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"On my part, I remain committed to the process of dialogue. It is my firm belief that dialogue and a willingness to look with honesty and clarity at the reality of Tibet can lead us to a viable solution."

Tibetans refuse to sow spring crops in protest against Beijing

April 14, 2009

Jane Macartney in Beijing
The Times (UK)
April 11, 2009

Tibetan discontent at Chinese rule has taken a
new twist, with farmers refusing to till their
fields in a show of passive resistance against Beijing.

So anxious are officials at the latest action
that they have sent in troops from the People's
Liberation Army to work with farmers - or in
their place if need be - to carry out spring
planting in mountainous regions able to support only one crop a year.

Local sources said that many farmers in areas of
Sichuan province with large ethnic Tibetan
populations have decided to down tools and leave
their barley fields fallow this year.

"The farmers know that they will be the ones to
suffer if they do this," one source told The
Times. "But this is a way for them to show their unhappiness."

State-run TV broadcast footage, shot by army
cameramen, of soldiers accompanying Tibetan
farmers into the fields to plough and hoe. The
Government has even ordered officials and party
members into the fields themselves to get on with the spring planting.

The extent of the protest was impossible to gauge
since foreign reporters are barred from Tibet and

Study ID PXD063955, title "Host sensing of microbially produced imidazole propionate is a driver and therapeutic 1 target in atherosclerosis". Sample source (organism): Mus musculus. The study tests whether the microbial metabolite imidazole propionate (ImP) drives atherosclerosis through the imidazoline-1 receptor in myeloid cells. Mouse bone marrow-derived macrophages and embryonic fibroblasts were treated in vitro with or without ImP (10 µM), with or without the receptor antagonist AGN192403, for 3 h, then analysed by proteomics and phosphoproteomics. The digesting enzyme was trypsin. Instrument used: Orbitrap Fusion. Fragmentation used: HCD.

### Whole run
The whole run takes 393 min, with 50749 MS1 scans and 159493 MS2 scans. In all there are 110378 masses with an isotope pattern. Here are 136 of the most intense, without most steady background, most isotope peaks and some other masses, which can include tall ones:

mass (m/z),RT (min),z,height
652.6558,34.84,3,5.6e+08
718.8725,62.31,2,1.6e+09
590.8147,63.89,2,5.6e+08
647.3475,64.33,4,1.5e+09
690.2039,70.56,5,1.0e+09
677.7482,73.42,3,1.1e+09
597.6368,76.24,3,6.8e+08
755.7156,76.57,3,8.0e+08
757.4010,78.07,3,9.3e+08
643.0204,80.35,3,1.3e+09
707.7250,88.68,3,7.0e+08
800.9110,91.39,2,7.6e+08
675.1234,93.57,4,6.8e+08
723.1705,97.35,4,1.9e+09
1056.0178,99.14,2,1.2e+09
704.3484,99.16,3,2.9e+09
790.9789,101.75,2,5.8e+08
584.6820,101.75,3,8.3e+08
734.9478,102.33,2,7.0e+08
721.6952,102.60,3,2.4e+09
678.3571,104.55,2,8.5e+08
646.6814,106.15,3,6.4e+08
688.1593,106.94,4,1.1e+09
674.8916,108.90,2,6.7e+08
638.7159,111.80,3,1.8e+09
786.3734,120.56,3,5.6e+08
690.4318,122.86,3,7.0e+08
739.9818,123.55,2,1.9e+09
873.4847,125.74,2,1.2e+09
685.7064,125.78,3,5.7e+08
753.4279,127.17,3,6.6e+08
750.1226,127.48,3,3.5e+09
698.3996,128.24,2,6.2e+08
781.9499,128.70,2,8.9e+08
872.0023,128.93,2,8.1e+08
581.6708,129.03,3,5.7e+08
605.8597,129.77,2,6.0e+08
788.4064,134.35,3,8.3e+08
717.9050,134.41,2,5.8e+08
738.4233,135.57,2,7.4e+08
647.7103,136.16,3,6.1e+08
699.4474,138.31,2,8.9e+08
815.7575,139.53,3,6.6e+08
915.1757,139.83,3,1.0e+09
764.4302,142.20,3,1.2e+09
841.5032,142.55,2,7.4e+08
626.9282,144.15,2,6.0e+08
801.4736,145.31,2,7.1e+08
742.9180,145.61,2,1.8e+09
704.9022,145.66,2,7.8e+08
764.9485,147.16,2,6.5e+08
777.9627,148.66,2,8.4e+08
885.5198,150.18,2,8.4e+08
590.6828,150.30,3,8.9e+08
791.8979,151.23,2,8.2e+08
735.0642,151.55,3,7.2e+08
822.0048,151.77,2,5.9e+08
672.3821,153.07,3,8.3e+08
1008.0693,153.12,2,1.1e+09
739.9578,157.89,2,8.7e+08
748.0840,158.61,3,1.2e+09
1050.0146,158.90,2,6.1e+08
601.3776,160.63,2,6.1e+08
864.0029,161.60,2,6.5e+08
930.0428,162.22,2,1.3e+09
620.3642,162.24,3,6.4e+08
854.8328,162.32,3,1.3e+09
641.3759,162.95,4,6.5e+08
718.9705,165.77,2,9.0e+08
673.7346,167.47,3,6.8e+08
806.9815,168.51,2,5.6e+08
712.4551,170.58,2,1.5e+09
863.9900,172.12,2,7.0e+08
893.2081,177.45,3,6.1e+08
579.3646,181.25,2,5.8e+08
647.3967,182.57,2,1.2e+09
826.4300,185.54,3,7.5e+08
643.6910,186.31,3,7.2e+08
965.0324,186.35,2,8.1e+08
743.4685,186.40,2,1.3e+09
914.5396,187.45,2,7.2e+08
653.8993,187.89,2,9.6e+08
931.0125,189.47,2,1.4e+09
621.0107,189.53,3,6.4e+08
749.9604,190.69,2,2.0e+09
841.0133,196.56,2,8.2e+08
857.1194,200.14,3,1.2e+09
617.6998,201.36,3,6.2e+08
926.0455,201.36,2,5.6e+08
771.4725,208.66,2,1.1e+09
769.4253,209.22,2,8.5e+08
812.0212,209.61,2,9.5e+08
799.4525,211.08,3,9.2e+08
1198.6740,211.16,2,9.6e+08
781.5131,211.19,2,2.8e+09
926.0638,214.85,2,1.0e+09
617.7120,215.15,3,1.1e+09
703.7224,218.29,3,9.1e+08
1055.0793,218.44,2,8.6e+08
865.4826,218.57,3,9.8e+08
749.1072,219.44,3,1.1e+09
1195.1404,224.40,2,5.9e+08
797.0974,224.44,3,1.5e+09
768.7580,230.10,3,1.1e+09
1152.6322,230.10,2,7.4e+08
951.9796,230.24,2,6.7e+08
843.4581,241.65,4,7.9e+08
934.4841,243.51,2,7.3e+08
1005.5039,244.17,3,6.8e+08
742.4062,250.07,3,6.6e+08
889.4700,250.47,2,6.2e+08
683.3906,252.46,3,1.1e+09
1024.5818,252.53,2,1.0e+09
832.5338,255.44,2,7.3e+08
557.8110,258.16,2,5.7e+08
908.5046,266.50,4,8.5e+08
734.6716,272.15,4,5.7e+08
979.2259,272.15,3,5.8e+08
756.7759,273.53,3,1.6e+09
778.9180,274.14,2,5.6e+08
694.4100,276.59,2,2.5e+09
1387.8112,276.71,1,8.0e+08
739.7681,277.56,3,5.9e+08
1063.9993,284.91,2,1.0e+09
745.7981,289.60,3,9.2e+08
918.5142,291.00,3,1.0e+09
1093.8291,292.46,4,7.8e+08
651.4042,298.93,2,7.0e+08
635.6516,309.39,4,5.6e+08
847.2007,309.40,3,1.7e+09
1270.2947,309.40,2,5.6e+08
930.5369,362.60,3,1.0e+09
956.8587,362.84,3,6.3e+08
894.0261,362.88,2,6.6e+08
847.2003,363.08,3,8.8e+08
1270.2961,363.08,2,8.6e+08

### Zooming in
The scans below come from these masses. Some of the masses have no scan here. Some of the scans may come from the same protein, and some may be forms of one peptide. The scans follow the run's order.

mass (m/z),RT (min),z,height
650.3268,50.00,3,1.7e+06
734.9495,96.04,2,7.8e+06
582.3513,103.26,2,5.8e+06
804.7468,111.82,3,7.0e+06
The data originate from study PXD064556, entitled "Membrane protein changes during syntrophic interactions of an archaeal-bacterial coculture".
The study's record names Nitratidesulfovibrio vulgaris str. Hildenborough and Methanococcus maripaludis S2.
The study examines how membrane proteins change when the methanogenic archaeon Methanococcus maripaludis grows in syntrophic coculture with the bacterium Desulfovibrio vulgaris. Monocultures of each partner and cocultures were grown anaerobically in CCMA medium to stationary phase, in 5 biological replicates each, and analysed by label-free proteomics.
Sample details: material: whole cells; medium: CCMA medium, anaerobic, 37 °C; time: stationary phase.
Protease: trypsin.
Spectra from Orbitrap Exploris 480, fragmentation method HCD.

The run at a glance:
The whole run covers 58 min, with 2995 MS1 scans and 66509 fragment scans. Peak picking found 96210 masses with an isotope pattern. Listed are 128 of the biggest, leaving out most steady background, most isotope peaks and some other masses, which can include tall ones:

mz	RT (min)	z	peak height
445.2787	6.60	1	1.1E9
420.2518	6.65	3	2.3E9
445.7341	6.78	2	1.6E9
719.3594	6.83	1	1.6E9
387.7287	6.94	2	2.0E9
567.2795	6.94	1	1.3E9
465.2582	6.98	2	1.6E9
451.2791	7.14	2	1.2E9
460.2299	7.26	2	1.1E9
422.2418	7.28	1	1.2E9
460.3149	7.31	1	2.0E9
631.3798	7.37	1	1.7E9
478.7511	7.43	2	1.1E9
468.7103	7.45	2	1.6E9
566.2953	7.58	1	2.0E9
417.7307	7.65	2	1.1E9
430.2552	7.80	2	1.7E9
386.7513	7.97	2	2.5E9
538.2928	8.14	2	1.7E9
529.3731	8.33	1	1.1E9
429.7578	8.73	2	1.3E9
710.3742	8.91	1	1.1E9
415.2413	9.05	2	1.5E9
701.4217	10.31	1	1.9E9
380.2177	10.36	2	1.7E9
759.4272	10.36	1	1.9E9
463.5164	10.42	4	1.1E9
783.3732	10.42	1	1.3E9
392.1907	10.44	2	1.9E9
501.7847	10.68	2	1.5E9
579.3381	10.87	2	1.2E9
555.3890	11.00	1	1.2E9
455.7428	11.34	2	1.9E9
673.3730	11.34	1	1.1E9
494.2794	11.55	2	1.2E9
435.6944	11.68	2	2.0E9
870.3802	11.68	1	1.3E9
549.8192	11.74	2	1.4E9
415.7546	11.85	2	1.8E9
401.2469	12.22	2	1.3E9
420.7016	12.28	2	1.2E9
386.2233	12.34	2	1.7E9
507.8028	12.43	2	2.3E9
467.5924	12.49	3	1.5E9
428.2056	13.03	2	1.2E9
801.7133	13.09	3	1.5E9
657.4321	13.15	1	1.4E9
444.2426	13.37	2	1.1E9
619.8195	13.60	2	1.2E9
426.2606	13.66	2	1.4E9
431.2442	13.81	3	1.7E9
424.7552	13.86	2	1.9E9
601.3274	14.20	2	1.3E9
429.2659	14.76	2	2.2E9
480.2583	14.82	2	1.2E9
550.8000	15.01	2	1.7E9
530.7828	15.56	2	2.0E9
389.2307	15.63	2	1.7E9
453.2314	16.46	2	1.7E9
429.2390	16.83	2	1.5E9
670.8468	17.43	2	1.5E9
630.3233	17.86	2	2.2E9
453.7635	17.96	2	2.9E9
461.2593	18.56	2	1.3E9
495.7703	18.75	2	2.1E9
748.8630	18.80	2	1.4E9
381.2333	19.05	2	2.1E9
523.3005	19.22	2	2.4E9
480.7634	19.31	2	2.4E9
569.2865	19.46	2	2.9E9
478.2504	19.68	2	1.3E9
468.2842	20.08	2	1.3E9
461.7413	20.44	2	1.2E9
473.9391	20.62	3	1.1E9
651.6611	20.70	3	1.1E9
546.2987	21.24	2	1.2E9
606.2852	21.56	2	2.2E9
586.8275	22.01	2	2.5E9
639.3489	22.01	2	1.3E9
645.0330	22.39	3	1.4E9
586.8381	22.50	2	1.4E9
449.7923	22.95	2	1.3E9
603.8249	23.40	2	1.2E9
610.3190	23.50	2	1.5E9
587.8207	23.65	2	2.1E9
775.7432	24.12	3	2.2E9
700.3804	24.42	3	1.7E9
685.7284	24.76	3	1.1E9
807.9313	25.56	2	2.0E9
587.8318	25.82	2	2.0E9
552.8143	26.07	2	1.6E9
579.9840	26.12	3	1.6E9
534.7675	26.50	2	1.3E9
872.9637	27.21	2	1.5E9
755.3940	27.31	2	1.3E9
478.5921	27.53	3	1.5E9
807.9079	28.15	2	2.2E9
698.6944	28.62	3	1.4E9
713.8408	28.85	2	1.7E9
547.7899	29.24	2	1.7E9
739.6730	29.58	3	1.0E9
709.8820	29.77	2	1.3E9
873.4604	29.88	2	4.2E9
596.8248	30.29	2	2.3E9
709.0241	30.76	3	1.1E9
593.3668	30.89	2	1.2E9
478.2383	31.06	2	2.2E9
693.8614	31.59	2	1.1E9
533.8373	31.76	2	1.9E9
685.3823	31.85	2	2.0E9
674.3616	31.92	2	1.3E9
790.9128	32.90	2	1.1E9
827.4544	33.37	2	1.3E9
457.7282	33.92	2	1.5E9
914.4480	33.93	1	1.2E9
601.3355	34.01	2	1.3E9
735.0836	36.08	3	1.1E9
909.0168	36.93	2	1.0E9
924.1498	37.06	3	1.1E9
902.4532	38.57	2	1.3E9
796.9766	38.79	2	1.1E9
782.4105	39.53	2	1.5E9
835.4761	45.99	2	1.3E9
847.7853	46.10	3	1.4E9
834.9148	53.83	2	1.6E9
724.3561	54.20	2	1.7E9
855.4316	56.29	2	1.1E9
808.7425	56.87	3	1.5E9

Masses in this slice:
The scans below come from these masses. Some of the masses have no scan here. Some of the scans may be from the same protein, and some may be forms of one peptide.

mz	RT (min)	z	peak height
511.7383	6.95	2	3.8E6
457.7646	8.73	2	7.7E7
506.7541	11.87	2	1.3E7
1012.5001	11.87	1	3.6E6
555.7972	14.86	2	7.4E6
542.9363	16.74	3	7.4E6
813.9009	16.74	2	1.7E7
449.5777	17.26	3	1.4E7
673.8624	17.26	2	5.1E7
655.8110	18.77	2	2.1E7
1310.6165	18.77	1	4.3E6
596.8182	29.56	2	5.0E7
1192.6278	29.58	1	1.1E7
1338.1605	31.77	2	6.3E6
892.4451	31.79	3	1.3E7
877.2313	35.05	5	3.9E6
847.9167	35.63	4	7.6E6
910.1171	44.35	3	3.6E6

have been prevented from entering
Tibetan-populated regions. However, it appears to
be serious enough to have prompted a statement
this week from the Dalai Lama's base in India,
saying: "The Tibetan Government in exile of the
Dalai Lama appeals to Tibetans not to make this
sacrifice and to stop their ‘refusal to till the fields'."

A huge police and army presence across Tibet has
failed to still simmering unrest, local residents
said. Incidents occur almost daily across the
Ganze area of Sichuan, which experienced some of
the most widespread protests after peaceful
demonstrations by monks in Lhasa in March last
year spiralled into a riot that left 22 people dead.

A Tibetan monk was killed and eight people
wounded when Tibetan farmers and paramilitary
police clashed in Luhuo county late last month.
The farmers had refused to commit to plant a
certain amount of their land with crops and the
police were called in. The dead monk had been
organising the farmers to refuse to plant crops, local residents said.

Fearful of losing control, the paramilitary
People's Armed Police on Sunday paraded detainees
in seven trucks around the streets of Ganze. Each
suspect was held by two police, who forced them
to bow their heads. A notice was hung around the
neck of each one, although a Tibetan source said
that he could not read them because he was unfamiliar with Chinese characters.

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